"We At Boeing Are Sorry For Lives Lost In 737 Max Accidents", Says CEO

"All of us feel the immense gravity of these events across our company and recognise the devastation of the families and friends of the loved ones who perished," the CEO added.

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'We At Boeing Are Sorry For Lives Lost In 737 Max Accidents', Says CEO

Details of what happened in the crashes will be issued by government authorities: Dennis Muilenburg


Washington: 

Boeing Chief Executive Officer (CEO) Dennis Muilenburg on Thursday apologised for the 346 lives lost in crashes of Boeing 737 MAX 8 aircraft in Indonesia as well as Ethiopia.

In a letter issued by Boeing, Muilenburg said, "We at Boeing are sorry for the lives lost in the recent 737 MAX accidents. These tragedies continue to weigh heavily on our hearts and minds, and we extend our sympathies to the loved ones of the passengers and crew on board Lion Air Flight 610 and Ethiopian Airlines Flight 302."

"All of us feel the immense gravity of these events across our company and recognise the devastation of the families and friends of the loved ones who perished," the CEO added.

The statement by Boeing came after Ethiopia on Thursday released the preliminary report into the March 10 Ethiopian Airlines crash which claimed the lives of all 157 people on board.

Ethiopian Minister Dagmawit Moges said that the Boeing 737 MAX aircraft was in good condition before take-off. Speculations regarding the flight being hit with a foreign object were also ruled out by the officials, according to CNN.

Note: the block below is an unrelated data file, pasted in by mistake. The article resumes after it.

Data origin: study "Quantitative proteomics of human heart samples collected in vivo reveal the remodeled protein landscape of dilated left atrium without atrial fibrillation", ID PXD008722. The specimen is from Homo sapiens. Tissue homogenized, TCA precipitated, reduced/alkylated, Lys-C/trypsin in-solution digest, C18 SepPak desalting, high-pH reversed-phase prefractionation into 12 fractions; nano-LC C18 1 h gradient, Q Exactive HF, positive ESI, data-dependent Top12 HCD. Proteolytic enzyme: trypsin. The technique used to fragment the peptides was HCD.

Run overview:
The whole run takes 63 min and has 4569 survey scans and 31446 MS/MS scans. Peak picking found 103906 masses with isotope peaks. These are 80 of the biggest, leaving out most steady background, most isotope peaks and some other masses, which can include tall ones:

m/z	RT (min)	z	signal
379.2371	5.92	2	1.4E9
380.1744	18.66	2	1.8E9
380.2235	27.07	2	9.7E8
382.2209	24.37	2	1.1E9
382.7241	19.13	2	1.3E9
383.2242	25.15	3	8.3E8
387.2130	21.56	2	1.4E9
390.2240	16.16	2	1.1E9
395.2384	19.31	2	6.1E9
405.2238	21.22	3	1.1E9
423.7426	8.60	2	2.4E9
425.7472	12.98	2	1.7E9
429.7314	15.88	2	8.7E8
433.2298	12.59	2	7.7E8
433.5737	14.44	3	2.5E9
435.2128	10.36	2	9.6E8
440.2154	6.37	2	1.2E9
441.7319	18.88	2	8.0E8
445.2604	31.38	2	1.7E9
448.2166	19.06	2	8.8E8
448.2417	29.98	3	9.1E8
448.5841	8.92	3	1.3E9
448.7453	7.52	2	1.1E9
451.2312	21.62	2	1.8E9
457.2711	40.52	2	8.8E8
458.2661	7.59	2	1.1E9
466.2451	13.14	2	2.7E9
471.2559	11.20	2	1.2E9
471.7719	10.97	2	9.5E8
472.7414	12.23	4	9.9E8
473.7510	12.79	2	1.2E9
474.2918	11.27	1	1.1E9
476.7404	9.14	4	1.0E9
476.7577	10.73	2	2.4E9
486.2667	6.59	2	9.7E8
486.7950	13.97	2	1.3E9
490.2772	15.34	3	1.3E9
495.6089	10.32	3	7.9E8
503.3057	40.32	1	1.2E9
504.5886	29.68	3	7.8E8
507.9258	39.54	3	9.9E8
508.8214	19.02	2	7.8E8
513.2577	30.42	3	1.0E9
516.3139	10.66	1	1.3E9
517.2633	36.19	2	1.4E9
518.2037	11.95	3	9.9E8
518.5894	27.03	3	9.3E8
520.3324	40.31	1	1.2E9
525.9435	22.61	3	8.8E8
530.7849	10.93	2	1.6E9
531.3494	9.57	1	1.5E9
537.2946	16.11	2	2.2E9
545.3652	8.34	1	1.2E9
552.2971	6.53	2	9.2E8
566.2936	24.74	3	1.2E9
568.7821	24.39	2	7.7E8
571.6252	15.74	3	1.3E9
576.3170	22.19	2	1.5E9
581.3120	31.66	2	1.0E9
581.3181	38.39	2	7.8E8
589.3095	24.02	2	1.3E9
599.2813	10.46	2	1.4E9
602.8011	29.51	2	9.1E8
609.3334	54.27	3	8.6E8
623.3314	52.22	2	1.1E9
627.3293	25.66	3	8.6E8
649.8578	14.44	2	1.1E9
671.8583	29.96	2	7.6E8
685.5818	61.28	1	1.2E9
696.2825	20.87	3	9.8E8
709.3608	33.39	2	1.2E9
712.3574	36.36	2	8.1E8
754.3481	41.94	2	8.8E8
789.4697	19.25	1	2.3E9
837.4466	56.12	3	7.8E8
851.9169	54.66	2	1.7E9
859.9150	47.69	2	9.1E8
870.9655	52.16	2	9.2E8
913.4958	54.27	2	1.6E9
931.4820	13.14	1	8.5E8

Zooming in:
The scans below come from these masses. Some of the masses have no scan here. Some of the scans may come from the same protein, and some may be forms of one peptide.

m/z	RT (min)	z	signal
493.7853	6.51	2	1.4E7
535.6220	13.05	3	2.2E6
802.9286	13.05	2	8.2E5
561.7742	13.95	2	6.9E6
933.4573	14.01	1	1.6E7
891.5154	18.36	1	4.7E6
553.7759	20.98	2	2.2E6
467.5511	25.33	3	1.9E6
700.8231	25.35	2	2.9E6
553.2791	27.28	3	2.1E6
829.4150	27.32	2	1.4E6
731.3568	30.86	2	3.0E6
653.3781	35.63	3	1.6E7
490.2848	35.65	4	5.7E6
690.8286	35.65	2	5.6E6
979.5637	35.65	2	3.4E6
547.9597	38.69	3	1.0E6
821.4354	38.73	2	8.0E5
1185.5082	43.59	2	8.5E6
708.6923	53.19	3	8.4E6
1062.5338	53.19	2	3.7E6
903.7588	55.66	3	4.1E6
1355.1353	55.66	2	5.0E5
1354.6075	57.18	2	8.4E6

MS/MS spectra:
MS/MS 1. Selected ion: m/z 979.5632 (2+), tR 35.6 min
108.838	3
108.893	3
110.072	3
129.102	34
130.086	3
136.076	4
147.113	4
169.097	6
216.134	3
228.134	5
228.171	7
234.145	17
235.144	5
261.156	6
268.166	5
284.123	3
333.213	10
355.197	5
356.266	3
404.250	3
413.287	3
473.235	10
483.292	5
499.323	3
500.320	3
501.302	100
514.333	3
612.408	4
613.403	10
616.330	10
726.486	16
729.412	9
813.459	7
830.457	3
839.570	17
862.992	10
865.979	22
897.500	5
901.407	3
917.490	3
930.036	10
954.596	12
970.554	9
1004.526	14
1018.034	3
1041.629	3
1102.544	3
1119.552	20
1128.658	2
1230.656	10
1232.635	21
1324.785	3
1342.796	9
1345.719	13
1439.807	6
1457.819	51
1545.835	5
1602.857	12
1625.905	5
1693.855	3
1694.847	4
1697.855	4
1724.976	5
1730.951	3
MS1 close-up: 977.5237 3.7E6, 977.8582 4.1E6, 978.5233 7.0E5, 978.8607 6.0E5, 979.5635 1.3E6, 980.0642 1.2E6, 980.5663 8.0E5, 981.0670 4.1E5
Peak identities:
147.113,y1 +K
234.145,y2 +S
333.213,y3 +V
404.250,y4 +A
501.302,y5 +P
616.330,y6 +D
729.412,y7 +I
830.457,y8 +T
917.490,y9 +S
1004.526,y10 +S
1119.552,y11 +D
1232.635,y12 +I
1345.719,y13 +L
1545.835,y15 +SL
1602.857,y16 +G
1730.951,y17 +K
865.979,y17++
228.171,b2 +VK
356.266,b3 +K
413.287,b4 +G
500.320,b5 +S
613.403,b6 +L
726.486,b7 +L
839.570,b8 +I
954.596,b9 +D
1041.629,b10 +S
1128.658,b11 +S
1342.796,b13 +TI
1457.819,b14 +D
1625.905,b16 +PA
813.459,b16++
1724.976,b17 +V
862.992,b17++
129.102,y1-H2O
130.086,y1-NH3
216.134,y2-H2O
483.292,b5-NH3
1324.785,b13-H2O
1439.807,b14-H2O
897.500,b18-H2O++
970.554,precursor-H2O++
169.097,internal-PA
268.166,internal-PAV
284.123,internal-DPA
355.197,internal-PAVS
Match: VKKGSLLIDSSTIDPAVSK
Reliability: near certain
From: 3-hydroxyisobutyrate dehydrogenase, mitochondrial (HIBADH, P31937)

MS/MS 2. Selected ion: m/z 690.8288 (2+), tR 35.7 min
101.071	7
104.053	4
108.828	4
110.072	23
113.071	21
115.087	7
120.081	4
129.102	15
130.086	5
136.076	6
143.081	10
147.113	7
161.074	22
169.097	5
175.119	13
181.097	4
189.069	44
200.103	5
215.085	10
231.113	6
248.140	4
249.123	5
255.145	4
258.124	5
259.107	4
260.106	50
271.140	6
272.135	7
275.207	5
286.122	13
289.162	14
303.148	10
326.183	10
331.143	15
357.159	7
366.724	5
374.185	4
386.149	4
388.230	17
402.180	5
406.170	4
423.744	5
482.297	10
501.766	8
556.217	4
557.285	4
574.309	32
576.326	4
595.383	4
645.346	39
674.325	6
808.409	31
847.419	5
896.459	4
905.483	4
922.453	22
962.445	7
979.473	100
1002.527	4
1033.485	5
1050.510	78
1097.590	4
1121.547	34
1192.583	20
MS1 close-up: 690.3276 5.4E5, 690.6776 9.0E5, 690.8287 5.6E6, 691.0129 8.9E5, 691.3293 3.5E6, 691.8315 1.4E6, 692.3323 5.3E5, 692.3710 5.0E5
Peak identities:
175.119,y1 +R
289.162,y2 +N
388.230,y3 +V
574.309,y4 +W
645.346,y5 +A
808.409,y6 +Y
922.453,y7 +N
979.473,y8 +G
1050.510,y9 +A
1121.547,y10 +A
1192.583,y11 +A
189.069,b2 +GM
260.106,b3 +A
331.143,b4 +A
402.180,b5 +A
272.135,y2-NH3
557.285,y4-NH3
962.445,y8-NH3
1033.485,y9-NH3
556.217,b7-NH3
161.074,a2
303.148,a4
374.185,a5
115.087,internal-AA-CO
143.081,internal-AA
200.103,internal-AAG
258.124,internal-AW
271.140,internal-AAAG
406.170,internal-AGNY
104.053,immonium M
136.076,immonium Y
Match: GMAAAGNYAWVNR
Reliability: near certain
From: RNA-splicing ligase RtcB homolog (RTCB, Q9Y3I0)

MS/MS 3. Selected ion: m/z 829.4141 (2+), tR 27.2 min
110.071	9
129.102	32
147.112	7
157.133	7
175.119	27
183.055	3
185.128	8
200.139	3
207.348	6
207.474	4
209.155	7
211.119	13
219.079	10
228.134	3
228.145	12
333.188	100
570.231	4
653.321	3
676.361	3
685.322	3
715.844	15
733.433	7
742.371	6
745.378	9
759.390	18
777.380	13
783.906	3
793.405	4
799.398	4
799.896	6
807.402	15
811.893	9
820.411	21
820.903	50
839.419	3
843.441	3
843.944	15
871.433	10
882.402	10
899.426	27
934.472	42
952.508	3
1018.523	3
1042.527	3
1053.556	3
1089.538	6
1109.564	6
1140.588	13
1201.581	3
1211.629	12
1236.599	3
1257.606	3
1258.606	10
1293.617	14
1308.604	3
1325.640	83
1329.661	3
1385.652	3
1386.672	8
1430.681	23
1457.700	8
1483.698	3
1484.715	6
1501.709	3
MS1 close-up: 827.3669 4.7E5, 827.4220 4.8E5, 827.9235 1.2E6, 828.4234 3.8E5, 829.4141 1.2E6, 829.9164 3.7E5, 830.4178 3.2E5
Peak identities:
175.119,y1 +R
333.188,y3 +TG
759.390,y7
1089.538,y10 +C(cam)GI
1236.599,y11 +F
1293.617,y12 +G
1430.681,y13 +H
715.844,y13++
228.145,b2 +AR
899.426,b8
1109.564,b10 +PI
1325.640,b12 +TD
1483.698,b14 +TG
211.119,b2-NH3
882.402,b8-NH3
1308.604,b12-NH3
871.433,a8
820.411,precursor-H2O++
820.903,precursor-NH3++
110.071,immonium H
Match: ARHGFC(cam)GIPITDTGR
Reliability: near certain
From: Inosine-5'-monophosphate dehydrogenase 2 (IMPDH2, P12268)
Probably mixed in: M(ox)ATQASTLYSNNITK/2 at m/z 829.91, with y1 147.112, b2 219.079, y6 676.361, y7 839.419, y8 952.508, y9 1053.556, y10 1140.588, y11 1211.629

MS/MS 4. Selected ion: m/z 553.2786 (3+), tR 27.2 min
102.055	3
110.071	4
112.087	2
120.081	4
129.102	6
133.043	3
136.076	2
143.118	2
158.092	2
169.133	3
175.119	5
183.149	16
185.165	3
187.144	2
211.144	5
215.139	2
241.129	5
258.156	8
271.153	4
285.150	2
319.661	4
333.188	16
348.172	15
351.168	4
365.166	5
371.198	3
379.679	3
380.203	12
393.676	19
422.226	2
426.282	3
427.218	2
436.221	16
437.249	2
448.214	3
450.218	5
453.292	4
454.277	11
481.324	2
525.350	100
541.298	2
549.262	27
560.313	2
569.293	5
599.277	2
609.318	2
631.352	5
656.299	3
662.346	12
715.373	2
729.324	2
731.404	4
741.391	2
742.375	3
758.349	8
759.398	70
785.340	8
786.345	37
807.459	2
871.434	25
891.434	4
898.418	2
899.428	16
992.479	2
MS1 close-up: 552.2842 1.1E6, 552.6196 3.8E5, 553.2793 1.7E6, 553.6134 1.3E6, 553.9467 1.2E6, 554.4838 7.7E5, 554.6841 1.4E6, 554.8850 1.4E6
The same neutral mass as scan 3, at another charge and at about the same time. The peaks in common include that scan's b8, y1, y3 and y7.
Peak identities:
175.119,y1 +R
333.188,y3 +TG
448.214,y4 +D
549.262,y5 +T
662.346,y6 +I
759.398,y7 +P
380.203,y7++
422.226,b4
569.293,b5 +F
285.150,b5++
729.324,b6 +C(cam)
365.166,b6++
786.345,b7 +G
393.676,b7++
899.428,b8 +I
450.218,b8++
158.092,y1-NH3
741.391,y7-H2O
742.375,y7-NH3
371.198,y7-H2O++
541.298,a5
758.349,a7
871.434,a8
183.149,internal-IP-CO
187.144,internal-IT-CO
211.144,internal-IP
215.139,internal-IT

"The crew performed all the procedures repeatedly provided by the manufacturer but was not able to control the aircraft," Moges stated.

Mr Muilenburg, in his statement, noted that full details of what happened in the two accidents will be issued by the government authorities in the final reports very soon.

According to the Washington Post, preliminary reports show that the Maneuvering Characteristics Augmentation System (MCAS) was activated in the two flights, during the final minutes, when the pilots started struggling to keep the plane level downwards.

"As pilots have told us, erroneous activation of the MCAS function can add to what is already a high workload environment. It''s our responsibility to eliminate this risk. We own it and we know how to do it," Muilenburg said in his statement.

"Our top engineers and technical experts working tirelessly in collaboration with the Federal Aviation Administration to finalize and implement a software update that will ensure accidents like that of Lion Air Flight 610 and Ethiopian Airlines Flight 302 never happen again," he noted.

"We're nearing completion and anticipate its certification and implementation on the 737 MAX fleet worldwide in the weeks ahead. We regret the impact the grounding has had on our airline customers and their passengers," he added.

On March 10, 157 people on board an Ethiopian Airlines flight - a Boeing 737 MAX jet - lost their lives after their flight crashed just a few minutes after take-off from Adis Ababa. Similarly, in October last year, a Boeing 737 MAX Lion Air flight crashed in Indonesia, claiming the lives of all 181 people on board. Investigations are ongoing into both the incidents.

According to Boeing, the new software update for the 737 MAX 7 aircraft lets the pilot have the ability to override MCAS and manually control the aircraft, ensuring that the pilot always has the upper hand.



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